Swiss mask theater group Mummenschanz has been mesmerizing audiences with its unique visual performance for more than 40 years.
Especially California audiences.
“I love audiences here," says co-founder and performer, Floriana Frassetto. "California audiences are just so open and outspoken and if they like it (the show), they let you know. The chemistry with the audience here is so warm and the response so breathtaking.”
Mummenschanz has been performing for more than 40 years.
Mummenschanz will present its current show as part of the Palm Desert International Dance Festival and Choreography Festival, 7 p.m. Nov. 13 at the McCallum Theatre in Palm Desert.
Their inventive production, in fact, has surprised and enchanted theater-goers around the world across five continents in more than 60 host countries.
Founded in Paris in 1972 by Andres Bossard, Bernie Schurch, and Floriana Frassetto, the troupe has mystically placed their mark on Mime-Masque Theater.
“It’s a magical way to communicate and bring understanding through this abstract world," Frassetto says. "Through the playfulness of it all, we touch the inner child, and the interaction becomes a different special language…a universal language.”
A distinctive clay invented by and for Mummenschanz is shaped into facial masks.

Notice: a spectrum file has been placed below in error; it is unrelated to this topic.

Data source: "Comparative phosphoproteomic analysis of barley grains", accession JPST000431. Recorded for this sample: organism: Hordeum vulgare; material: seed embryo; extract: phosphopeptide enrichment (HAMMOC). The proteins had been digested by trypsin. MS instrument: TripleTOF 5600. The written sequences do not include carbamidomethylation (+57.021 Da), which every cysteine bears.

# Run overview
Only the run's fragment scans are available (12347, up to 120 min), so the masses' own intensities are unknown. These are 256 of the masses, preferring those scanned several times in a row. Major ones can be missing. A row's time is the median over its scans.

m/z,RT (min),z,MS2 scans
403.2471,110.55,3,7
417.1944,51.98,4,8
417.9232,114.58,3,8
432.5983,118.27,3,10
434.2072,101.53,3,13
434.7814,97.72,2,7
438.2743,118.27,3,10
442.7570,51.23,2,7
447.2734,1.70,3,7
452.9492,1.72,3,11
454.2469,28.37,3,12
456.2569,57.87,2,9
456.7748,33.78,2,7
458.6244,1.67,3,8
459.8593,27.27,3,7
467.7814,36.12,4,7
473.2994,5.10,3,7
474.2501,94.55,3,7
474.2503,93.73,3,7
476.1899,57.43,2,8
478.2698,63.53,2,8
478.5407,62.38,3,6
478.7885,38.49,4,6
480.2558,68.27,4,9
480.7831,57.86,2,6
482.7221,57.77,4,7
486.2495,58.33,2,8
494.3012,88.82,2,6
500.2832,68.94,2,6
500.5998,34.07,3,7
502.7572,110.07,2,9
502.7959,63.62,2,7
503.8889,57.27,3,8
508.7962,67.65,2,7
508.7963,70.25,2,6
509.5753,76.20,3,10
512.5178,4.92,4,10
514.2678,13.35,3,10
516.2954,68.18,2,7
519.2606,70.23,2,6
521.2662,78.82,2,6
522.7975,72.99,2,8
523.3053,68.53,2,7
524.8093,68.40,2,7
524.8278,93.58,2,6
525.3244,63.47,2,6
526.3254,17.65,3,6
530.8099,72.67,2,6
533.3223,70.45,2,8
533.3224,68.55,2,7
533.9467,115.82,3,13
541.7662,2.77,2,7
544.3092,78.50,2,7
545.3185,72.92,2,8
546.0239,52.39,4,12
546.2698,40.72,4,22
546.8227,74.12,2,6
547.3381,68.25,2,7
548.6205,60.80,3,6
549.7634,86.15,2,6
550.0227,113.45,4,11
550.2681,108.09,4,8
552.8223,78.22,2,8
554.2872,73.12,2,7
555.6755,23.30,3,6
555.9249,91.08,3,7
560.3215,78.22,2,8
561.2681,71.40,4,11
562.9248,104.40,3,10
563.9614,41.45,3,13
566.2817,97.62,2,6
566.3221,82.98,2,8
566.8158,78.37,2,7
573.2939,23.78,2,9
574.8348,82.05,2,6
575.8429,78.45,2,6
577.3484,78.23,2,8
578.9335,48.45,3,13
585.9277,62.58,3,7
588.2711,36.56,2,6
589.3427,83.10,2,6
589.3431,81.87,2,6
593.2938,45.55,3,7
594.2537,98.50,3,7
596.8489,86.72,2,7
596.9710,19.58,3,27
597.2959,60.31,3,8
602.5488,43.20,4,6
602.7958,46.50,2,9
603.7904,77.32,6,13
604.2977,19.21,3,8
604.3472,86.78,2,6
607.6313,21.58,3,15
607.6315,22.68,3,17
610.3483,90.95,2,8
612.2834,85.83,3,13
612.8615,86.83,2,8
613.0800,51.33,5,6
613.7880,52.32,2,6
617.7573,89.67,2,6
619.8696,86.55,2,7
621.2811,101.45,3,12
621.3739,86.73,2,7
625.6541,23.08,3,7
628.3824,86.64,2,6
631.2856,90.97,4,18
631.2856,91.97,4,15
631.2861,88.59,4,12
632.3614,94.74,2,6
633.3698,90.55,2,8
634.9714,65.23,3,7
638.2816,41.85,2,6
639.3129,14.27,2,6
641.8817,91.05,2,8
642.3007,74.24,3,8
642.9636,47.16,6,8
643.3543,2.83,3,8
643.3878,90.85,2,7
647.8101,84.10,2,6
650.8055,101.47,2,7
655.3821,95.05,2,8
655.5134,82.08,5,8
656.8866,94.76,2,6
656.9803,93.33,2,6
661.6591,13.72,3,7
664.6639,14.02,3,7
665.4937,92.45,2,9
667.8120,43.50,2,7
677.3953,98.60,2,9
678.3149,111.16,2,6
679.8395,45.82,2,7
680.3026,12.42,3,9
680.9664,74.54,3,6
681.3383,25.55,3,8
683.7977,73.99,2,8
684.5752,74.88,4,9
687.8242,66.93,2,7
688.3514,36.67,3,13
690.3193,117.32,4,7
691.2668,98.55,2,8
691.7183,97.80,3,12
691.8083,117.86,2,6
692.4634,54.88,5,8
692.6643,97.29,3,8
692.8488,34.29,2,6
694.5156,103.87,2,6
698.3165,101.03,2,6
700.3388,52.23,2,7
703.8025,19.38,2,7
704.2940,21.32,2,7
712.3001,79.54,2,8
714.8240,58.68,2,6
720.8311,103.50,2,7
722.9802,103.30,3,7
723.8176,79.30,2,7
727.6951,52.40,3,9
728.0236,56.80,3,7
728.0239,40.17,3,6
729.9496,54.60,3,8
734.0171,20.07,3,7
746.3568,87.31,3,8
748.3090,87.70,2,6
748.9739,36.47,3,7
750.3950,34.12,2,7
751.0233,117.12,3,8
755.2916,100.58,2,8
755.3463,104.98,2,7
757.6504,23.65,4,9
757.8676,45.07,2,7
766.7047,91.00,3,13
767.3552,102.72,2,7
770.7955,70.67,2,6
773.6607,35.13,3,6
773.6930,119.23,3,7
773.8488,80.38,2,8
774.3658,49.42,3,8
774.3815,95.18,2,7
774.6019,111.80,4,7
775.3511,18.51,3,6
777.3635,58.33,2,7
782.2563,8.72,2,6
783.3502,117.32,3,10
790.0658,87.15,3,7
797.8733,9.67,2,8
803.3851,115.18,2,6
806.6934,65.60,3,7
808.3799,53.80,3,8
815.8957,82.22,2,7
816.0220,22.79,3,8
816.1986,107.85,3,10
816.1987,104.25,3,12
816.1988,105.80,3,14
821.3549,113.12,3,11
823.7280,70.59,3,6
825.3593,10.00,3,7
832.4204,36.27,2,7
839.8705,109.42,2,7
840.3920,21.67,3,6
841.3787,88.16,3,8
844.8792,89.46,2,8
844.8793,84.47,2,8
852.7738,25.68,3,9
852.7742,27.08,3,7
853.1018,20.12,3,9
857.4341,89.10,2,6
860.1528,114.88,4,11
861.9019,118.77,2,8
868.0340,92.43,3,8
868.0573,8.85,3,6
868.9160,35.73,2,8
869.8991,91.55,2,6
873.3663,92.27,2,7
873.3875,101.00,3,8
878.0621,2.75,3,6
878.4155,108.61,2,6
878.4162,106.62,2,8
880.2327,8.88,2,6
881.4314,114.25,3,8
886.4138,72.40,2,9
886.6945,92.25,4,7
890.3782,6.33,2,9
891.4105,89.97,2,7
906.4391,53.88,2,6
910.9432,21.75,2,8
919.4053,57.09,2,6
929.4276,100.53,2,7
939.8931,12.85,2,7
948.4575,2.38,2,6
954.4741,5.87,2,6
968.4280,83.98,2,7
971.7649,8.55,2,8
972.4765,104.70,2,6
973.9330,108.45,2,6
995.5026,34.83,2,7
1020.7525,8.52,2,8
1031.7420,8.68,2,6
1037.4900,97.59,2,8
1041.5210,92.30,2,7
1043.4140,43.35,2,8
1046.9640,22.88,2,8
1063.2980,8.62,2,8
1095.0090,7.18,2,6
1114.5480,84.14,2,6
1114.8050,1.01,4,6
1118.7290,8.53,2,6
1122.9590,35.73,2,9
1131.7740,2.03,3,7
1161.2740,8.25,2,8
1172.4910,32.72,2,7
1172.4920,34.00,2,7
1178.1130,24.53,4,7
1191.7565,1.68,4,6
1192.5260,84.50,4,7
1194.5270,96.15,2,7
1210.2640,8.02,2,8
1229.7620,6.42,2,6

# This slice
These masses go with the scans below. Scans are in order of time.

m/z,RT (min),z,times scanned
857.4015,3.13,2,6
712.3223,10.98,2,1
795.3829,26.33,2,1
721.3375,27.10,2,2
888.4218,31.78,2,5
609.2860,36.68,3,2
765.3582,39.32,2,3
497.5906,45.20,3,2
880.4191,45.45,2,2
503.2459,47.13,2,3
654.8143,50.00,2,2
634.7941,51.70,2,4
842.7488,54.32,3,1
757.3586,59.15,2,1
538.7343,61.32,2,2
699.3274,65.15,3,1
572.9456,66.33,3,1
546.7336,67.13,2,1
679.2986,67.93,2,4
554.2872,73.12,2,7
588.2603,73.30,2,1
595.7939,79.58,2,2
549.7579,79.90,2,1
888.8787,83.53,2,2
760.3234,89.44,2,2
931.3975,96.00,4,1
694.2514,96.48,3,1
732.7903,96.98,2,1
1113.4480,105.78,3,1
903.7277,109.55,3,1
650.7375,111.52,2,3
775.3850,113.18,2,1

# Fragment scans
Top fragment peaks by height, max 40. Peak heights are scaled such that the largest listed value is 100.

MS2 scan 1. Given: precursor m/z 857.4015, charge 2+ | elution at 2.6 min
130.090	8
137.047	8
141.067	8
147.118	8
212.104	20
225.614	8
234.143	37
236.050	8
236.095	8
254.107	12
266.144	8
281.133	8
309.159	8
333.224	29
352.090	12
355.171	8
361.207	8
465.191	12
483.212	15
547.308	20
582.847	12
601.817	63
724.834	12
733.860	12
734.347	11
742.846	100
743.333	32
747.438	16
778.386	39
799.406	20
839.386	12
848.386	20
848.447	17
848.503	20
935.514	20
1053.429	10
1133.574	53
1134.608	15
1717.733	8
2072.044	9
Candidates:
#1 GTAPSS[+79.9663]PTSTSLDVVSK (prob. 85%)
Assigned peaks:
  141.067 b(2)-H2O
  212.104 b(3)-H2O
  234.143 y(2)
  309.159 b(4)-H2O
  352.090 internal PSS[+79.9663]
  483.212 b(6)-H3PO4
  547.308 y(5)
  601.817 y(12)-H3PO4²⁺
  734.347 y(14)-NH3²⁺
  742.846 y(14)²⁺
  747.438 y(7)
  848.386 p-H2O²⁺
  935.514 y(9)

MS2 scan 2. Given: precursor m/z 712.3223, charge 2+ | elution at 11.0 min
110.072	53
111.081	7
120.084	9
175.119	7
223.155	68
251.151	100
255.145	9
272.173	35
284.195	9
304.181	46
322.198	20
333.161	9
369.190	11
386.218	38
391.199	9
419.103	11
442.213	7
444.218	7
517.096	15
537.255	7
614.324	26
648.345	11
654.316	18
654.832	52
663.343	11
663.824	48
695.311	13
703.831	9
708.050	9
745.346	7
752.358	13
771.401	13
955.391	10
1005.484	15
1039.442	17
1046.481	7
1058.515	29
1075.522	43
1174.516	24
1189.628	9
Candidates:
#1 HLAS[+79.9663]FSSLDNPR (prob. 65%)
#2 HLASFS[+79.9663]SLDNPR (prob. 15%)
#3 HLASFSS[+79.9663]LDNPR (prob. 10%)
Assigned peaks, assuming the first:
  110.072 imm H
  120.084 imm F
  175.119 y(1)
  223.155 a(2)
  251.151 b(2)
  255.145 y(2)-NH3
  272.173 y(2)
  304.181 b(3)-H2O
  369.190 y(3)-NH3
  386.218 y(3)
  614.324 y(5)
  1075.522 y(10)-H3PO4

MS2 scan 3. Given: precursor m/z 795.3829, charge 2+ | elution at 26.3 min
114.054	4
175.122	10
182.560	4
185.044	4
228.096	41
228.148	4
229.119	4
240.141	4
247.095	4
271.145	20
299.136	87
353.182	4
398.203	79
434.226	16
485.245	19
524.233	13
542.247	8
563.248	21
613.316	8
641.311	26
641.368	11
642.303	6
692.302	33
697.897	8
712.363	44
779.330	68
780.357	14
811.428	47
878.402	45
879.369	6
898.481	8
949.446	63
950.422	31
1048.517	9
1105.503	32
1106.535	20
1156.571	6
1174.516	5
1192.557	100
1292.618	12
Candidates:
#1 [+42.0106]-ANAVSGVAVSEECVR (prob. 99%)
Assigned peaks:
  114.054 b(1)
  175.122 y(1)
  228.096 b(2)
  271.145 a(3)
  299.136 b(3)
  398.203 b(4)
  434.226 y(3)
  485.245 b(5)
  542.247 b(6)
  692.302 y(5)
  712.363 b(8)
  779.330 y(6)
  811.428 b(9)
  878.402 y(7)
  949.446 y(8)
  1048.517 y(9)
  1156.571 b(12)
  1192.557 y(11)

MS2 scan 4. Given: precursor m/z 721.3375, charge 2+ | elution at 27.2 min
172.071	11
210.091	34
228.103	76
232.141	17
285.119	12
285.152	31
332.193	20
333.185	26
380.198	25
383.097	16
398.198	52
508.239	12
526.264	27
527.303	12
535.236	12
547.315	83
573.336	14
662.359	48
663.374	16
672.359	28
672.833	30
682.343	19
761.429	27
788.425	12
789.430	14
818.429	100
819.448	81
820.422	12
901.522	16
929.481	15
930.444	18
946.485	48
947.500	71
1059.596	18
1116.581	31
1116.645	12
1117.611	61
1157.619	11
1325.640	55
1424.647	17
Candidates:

• Performers express themselves only using objects, masks, and their bodies.
• The “set” is comprised of a black background and simple lighting.
• A distinctive clay invented by and for Mummenschanz is shaped into facial masks to transform a performer to express a theme or story. Frassetto says it takes approximately two hours to shape a clay mask.
“Imagine placing silly putty in your hands and putting it on a plastic mask with straps for the headpiece. Then you shape it into a face,” he says.
The production is void of any musical accompaniment or sound effects.
The Secret of Silence
The production is void of any musical accompaniment or sound effects, leaving a silent stage where the artists use visual cues, props, and movement to engage the audience. The sounds of the observers and their reactions are the only noises heard.
Frassetto believes this “silent music” is one of the reasons the show has remained so fresh and alive.
“We have the freedom to tune into the audience’s beautiful silent music,” he says. “It sounds like musical score…the ohs and ahs, their moments of surprise, a child’s comment; an adult’s cheer. We draw energy from the audience so that every show is a unique experience with each country and culture providing a different feeling and emotional feedback.”
The Palm Desert International Dance Festival and Choreography Festival through Nov. 15, at the McCallum Theatre, 73000 Fred Waring Drive, Palm Desert. 760-340-2787; www.mccallumtheatre.com